MUSICOLOGICAL research has not as yet provided us with suffioient material to enable us to give a reliable
description of the musio of primitive raoes or of non-European oivilizations suoh as India or China, and our oomplete ignorance ooncerning the systems of notation employed in anoient times -if, indeed, any were employed at all-eifectively prevents us from knowing anything whatsoever of the early history of musio. No really authentio examples of Greek musio even have oome down to us with the exception of one or two fragments so unintelligible as to justify the suspioion that our interpretation of the Greek system of notation is, if not wholly wrong, at least very inadequate. Apart from them, all of it that has been discovered and transoribed up to the present time consists of a few hymns and miscellaneous oddments supposed to date from about the time of Hadrian, together with a small quantity of purely theoretical writings. It will be readily understood, therefore, that an attempt to arrive at an idea of what Greek musio was like from such slight and not altogether trustworthy evidenoe as this is like trying to deduce and reconstruct Greek drama from fragments of the H ercule& FureM of Seneca, Greek sculpture from a few se'Cond-rate busts of Roman emperors, or Greek painting from the descriptions of it which are to be found in the pages of Pausanias or Aohilles Tatius. Yet many writers have attempted this well-nigh impossible feat. Gevaert has written two volumes, oontaining about a thousand pages, on the musio of classical antiquity; Riemann and Ambros have both dedicated whole volumes to it in their respective histories of music, and many others too numerous to mention have similarly devoted a vast amount of time, energy and enthusiasm to its study without, however, any of them succeeding in giving us more than the vaguest idea of what it was actually like. Even on the most elementary and fundamental issues there is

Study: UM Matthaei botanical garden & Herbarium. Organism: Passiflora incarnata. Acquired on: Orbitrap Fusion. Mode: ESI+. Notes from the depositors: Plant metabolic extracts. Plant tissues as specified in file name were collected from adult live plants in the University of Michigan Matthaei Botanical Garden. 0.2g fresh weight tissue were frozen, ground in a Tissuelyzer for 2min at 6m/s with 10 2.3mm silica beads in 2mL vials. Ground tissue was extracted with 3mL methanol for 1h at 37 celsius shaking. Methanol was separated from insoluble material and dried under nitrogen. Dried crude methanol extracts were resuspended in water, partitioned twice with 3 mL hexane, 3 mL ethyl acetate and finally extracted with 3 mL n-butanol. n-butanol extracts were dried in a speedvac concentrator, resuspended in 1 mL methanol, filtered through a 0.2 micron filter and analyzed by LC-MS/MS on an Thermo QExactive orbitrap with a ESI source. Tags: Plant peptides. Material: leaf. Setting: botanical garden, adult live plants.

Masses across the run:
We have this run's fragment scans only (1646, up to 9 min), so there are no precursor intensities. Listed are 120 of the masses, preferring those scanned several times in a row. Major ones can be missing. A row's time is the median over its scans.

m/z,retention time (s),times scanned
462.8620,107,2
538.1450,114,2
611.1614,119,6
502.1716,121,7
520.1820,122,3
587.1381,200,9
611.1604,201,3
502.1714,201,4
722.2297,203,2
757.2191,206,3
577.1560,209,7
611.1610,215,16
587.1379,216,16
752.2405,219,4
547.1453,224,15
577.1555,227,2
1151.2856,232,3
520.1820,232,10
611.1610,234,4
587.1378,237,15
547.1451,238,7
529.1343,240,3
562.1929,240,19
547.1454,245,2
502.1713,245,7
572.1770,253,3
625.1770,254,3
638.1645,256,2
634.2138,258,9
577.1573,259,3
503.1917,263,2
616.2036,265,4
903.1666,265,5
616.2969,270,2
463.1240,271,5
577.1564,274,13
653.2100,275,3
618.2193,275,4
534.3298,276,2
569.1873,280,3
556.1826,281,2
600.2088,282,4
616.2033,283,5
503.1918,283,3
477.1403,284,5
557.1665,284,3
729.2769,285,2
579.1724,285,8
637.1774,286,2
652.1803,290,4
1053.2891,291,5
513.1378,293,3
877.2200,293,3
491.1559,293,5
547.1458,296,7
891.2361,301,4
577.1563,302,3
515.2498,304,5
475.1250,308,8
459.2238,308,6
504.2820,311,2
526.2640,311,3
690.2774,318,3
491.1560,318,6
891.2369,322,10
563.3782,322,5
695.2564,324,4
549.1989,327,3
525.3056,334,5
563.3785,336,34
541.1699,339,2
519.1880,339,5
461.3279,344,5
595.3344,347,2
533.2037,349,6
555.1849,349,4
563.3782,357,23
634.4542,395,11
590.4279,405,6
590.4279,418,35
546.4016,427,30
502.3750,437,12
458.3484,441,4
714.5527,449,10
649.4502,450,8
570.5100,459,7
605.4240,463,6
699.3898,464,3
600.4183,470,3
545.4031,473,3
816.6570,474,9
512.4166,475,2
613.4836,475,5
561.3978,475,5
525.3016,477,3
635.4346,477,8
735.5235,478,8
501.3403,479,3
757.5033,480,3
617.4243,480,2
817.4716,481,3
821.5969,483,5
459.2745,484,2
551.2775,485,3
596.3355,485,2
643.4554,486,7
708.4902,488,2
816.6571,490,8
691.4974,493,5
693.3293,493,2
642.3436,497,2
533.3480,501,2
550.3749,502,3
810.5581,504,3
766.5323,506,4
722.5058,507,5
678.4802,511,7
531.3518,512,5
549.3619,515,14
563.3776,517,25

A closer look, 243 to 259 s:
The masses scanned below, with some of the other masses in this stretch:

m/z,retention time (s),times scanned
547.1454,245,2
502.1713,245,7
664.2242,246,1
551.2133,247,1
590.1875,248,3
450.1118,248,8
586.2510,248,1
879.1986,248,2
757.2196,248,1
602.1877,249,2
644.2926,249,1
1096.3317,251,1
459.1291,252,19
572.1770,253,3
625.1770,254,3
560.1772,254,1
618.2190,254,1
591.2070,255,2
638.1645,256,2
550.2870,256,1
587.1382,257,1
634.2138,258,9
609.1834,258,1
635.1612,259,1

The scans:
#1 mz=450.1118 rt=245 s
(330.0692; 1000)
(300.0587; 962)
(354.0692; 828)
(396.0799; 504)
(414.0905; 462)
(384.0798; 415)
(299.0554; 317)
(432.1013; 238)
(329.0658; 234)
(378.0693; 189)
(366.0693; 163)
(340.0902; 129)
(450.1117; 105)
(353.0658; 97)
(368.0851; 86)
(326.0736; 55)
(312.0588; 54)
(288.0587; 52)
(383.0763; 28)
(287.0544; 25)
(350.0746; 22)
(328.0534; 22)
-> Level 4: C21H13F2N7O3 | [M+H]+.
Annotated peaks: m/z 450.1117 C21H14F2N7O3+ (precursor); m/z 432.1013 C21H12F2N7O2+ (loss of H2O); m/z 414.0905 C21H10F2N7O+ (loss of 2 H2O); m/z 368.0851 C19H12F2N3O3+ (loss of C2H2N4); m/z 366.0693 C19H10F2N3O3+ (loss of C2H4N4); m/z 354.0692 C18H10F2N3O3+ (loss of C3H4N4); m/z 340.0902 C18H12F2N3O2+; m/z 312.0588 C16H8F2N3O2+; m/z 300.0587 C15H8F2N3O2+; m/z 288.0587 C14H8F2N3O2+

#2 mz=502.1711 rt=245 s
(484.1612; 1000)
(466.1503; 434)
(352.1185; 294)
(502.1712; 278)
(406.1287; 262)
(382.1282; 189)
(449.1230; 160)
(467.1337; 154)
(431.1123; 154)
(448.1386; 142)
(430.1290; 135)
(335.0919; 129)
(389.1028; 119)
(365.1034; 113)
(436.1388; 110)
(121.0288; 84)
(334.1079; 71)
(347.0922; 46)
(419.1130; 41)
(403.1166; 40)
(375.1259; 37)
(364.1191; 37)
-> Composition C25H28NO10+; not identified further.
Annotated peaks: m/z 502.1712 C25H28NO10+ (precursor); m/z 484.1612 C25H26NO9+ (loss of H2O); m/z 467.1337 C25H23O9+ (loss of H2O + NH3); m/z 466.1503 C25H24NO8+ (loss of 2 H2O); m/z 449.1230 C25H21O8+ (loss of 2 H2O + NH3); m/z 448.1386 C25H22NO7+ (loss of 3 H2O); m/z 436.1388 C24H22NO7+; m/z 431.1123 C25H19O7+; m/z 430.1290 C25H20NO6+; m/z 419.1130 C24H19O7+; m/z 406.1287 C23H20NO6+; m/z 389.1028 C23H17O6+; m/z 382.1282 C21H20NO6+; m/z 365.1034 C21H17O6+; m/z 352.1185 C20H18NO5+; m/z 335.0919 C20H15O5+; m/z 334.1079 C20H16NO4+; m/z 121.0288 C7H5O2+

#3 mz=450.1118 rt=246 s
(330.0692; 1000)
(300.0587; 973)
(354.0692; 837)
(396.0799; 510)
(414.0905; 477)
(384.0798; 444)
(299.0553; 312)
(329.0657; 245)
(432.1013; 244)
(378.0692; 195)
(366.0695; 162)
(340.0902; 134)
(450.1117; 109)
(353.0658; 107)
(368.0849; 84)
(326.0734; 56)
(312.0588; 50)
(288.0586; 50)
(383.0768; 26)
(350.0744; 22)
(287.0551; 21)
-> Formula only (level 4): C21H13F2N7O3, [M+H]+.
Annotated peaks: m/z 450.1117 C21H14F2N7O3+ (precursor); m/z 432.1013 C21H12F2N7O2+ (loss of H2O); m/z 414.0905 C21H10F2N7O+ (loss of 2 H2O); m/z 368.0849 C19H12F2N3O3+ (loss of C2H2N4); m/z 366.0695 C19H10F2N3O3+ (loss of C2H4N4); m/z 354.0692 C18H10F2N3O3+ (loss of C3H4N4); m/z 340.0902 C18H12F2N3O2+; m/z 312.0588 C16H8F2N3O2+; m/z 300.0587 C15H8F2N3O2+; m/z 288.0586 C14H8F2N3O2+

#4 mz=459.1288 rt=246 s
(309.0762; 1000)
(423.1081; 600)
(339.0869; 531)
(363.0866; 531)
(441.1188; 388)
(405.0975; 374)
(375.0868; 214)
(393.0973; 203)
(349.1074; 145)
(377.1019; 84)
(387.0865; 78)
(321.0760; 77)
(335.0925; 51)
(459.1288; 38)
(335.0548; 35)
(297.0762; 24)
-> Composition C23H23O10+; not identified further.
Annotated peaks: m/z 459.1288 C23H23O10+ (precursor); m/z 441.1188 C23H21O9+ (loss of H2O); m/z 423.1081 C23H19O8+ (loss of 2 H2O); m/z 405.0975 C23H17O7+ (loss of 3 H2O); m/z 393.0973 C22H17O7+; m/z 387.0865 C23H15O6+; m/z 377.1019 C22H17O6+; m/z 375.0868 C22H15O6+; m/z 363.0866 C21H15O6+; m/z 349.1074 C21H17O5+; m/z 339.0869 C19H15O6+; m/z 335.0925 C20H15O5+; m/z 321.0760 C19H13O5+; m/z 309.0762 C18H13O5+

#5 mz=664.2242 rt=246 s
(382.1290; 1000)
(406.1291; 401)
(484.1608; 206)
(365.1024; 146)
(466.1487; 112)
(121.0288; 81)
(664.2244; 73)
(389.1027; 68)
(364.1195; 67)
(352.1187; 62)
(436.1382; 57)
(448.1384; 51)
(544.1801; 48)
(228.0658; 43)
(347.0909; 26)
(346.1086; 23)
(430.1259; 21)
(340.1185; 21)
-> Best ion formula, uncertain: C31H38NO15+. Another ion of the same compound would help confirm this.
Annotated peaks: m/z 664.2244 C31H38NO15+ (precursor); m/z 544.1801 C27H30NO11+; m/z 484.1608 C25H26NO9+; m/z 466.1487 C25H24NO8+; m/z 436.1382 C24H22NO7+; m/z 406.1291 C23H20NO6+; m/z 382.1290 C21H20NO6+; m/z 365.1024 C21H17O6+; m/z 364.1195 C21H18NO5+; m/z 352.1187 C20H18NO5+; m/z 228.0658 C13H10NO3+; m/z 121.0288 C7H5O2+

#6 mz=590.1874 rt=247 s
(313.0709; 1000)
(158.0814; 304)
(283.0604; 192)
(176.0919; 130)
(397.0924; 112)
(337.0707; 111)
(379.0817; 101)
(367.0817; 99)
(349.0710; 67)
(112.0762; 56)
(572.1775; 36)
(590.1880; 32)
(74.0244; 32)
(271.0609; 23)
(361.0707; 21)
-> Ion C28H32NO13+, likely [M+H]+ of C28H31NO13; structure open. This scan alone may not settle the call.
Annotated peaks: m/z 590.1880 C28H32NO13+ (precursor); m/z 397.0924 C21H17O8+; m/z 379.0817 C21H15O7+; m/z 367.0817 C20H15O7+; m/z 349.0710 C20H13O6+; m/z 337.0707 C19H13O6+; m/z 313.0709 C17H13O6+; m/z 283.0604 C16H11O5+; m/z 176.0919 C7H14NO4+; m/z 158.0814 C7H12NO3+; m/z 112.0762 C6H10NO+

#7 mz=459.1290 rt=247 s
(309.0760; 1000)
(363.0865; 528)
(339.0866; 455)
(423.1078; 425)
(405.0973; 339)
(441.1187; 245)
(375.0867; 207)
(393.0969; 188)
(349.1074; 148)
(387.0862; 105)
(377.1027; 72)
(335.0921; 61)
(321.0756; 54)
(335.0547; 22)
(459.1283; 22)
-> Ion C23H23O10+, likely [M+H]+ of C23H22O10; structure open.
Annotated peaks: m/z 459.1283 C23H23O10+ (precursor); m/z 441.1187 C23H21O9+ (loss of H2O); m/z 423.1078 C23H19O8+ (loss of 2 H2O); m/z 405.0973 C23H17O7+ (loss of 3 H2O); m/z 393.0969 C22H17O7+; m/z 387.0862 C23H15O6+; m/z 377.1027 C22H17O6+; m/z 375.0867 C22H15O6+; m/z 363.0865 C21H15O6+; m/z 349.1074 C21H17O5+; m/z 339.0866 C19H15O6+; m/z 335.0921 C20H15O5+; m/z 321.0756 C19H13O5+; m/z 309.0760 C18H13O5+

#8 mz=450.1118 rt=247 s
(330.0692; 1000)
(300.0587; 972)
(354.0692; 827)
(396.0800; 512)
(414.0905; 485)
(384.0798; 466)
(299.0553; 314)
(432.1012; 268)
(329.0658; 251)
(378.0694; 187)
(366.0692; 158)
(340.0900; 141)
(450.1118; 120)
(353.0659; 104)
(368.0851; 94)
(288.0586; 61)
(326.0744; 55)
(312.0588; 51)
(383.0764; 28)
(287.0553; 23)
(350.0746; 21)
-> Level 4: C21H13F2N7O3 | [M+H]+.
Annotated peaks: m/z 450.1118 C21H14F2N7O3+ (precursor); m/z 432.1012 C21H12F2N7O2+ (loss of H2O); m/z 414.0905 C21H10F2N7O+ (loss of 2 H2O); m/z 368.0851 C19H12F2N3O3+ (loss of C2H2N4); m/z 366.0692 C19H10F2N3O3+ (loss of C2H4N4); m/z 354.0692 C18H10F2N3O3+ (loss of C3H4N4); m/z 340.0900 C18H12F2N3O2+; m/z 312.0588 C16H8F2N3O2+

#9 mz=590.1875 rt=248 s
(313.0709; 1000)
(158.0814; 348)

st.ill considerable divergence of opinion among the best authorities.